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Recent Amendment to Legal Metrology Rules brings relief to retail directors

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Shiv Joshi
Shiv Joshi
An editor with over 20 years of experience across industry verticals and content formats from tabloids to magazines, he is the Deputy Group Managing Editor at Images Group.

The government has amended an archaic rule that so far used to hold the directors of retail companies directly liable for any violations, inconsistency or any sort of pricing mismatch on the price tags of products they sell in stores.

The Department of Consumer Affairs has now amended the Legal Metrology (General) Rules, 2011 allowing officers other than directors to be nominated as persons responsible for the business of the company. The Amendment will affect all retailers particularly private limited (Pvt. Ltd.), public limited and limited liability partnership (LLPs) companies.

Retailers have welcomed the move and said it has been their longstanding demand as directors of retailers can breathe easy as they will not be held directly accountable for such violations.

“Nominating any company officer in place of the director is in line with modern business needs, as the director is not involved in day-to-day activity,” said Kumar Rajagopalan, CEO of Retailers Association of India that has been championing the cause for a long time. “This has been a long-standing requirement from retailers across the country and shows the progressive understanding by the Consumer Affairs Ministry.”

Legal Metrology Act 2009 is an Act to establish and enforce standards of weights and measures, regulate trade and commerce in weights, measures and other goods which are sold or distributed by weight, measure or number. “The Act is applicable to all retailers on a day-to-day basis. A 100 per cent compliance of provision is a must and non-negotiable,” explained Gopal Naik, Senior Partner at Vision Law, Mumbai, and a retail law expert with over 40 years of experience working with companies like Reliance Retail and Aditya Birla Fashion Ltd.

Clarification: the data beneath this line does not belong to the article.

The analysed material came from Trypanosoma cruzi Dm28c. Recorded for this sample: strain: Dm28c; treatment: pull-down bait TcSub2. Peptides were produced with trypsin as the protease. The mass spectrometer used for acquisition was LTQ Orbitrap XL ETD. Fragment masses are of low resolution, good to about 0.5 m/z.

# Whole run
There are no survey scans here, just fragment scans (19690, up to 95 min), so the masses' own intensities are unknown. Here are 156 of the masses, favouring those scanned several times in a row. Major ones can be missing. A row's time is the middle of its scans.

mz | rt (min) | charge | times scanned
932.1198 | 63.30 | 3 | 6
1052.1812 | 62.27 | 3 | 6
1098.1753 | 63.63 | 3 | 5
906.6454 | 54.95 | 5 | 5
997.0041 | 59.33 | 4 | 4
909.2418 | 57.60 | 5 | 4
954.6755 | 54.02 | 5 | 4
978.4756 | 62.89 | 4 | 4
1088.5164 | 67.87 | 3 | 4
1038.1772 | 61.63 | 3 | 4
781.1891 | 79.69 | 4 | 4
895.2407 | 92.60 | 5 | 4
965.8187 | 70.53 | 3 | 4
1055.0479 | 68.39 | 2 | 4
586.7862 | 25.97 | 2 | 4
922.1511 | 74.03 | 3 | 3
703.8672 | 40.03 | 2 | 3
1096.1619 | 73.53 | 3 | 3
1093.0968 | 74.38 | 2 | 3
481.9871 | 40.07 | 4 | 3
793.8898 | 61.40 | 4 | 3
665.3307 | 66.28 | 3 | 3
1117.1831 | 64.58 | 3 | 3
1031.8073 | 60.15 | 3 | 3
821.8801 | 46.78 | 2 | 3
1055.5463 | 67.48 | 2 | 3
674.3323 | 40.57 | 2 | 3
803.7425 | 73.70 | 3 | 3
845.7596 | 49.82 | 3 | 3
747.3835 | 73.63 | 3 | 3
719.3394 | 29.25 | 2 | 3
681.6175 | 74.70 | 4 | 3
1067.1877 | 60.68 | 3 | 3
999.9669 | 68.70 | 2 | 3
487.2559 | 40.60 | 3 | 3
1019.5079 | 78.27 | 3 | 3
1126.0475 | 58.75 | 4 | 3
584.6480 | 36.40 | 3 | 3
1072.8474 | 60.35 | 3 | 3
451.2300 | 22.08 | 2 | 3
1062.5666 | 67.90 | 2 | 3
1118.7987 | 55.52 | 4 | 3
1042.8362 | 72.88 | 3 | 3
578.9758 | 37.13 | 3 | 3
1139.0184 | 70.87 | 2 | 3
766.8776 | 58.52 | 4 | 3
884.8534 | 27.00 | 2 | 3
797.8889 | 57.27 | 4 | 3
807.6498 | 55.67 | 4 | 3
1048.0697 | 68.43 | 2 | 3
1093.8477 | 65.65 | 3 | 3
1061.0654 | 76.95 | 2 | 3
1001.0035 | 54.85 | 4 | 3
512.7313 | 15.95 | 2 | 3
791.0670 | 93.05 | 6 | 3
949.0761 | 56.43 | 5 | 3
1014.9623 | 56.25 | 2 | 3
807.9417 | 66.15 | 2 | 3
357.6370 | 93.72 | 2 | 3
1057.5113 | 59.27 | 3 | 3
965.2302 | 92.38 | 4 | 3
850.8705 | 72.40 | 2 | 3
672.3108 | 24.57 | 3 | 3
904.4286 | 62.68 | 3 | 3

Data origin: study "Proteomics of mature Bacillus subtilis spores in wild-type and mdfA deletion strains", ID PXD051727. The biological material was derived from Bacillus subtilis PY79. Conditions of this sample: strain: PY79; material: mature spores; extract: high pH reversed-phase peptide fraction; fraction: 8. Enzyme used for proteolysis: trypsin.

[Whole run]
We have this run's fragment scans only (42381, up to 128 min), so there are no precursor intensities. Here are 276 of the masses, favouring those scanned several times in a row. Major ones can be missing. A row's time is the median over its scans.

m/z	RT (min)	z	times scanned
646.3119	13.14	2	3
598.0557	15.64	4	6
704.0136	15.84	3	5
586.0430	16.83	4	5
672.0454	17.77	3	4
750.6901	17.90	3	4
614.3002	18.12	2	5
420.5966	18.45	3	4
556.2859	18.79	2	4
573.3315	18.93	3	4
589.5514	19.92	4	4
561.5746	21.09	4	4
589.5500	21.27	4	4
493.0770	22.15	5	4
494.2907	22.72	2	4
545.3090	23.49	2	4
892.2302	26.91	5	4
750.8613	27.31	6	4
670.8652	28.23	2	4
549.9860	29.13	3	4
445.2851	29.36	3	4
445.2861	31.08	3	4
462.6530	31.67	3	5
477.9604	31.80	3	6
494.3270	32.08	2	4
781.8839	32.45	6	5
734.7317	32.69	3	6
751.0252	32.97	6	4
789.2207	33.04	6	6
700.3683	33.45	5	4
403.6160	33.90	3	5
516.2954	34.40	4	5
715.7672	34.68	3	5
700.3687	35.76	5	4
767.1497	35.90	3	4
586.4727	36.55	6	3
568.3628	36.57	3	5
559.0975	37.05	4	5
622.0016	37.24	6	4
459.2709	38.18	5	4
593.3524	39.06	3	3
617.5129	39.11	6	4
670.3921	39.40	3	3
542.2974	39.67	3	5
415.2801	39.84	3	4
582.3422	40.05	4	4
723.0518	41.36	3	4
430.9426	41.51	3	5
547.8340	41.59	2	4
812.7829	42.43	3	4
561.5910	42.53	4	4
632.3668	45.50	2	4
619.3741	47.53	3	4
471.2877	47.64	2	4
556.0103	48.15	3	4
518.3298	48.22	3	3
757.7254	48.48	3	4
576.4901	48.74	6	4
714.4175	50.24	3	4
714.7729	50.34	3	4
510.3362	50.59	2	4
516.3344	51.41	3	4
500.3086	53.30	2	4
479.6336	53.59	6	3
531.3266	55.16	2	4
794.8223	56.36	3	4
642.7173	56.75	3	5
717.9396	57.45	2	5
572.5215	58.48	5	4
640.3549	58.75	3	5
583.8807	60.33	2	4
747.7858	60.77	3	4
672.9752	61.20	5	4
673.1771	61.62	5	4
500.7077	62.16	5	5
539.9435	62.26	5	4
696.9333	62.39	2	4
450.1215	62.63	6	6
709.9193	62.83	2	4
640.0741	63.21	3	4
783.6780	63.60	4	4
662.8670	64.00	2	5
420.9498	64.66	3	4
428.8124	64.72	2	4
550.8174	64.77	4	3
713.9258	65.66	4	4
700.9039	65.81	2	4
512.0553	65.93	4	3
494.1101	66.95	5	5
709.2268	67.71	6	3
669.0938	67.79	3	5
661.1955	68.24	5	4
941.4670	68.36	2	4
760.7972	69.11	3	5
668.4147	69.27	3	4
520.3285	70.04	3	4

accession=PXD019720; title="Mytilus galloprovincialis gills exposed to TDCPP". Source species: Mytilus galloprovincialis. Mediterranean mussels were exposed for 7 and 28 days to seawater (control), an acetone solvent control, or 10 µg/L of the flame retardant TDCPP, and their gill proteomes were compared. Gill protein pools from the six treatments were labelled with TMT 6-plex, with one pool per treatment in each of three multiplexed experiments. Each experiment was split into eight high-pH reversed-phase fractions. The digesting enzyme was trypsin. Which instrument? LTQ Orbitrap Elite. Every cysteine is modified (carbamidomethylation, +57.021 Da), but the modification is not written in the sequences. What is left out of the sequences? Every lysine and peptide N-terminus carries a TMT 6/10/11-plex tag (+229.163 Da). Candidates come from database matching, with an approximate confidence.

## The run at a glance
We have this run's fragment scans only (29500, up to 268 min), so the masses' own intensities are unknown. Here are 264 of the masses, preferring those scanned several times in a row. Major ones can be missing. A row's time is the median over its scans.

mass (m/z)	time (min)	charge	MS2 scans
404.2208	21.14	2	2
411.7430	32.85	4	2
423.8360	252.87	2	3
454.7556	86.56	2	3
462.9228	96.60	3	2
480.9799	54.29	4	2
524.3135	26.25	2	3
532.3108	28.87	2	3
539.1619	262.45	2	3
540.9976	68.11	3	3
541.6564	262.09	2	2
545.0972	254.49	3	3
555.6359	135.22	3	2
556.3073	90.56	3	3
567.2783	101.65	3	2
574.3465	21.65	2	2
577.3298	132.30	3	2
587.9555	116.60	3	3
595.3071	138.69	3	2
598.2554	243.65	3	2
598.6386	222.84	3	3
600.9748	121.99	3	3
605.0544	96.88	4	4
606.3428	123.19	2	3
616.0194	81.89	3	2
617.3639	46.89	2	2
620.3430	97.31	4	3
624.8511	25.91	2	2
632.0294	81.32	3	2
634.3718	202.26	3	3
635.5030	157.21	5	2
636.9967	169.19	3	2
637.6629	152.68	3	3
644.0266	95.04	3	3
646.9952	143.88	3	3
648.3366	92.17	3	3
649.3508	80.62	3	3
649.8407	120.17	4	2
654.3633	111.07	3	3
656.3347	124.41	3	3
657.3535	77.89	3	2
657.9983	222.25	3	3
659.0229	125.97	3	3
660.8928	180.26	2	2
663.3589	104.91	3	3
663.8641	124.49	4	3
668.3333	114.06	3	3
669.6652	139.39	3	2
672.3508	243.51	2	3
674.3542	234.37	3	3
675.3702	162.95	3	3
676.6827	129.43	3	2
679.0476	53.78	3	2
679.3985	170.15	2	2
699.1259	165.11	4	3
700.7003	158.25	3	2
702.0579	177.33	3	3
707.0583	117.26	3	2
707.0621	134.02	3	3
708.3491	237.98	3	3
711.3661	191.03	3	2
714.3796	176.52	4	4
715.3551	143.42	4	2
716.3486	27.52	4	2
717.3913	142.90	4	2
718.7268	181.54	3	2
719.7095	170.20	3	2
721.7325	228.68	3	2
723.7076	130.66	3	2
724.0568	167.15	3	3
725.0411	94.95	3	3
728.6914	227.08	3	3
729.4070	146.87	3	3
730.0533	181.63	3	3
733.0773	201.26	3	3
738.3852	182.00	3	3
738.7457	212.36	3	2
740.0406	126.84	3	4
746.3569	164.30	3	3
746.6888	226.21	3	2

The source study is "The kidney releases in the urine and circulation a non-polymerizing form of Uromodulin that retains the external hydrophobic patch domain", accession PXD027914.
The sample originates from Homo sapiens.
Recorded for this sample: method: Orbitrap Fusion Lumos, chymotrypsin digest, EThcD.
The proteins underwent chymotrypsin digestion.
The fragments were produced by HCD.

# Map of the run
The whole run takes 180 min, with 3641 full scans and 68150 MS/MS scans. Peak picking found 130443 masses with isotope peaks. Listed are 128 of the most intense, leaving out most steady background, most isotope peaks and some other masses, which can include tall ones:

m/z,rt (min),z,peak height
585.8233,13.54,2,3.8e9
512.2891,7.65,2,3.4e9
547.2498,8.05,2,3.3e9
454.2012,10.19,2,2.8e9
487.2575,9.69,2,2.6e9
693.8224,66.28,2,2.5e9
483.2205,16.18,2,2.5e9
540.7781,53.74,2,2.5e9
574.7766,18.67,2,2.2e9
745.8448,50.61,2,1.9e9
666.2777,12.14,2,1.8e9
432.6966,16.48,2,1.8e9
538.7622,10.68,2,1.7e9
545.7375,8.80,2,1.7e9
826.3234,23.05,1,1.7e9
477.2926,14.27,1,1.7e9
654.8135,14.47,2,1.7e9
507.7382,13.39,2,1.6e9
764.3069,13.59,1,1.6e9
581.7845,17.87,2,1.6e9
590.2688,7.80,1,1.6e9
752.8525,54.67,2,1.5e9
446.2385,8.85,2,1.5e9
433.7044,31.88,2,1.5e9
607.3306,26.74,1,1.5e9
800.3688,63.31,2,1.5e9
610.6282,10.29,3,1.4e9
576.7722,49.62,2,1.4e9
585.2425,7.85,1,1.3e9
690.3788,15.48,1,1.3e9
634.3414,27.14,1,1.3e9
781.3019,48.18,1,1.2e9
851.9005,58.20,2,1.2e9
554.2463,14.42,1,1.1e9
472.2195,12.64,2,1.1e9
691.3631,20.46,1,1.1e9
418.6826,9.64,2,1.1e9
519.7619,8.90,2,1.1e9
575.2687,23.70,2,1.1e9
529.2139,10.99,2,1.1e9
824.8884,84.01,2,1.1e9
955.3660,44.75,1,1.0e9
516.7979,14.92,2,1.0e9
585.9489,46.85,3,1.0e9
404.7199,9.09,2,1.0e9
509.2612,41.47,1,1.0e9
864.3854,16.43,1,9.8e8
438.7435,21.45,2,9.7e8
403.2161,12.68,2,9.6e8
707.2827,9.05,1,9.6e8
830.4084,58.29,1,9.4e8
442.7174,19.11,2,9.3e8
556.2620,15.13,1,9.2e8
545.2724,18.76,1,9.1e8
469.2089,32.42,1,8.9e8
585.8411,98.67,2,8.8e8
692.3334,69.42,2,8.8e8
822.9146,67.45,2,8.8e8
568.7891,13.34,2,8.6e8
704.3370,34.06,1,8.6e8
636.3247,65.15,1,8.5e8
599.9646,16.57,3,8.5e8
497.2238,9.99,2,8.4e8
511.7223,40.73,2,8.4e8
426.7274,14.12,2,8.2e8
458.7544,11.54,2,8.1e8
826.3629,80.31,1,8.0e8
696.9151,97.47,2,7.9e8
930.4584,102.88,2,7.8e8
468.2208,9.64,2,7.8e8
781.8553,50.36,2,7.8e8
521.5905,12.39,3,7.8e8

As per sub-section 2 of section 49 of the Legal Metrology Act, 2009 companies were required to nominate any one of its directors as a person responsible for the business of the Company, who would then be prosecuted in case of a violation.

“The Act required only one director to be nominated as a responsible person. In case the company failed to nominate any one of its directors, the authorities would lodge a complaint against all the directors embroiling the company in a complex legal battle,” added Naik.

Directors would be sent notices for smallest of non-compliances such as non-declaration of statutory information like consumer care details, or date of packing or Maximum Retail Price. They would be booked even if such instances took place at a far away manufacturing facility, store or a distribution centre with no direct relationship to them.

“Companies are operating across geographical areas and it is humanly impossible for the directors to personally oversee the compliance under the Act at each unit level. It is therefore appropriate to nominate a person in charge of the unit as responsible so that he can exercise diligence and address any non compliance. Similar provisions exist under Food Safety and Standards Act 2006,” said G R Srikkanth, Senior Vice President – Legal, Spencer’s Retail Limited.

By allowing companies to nominate officers who are actually involved in day-to-day running of a business unit, the long-pending Amendment seeks to improve adherence and ease of doing business.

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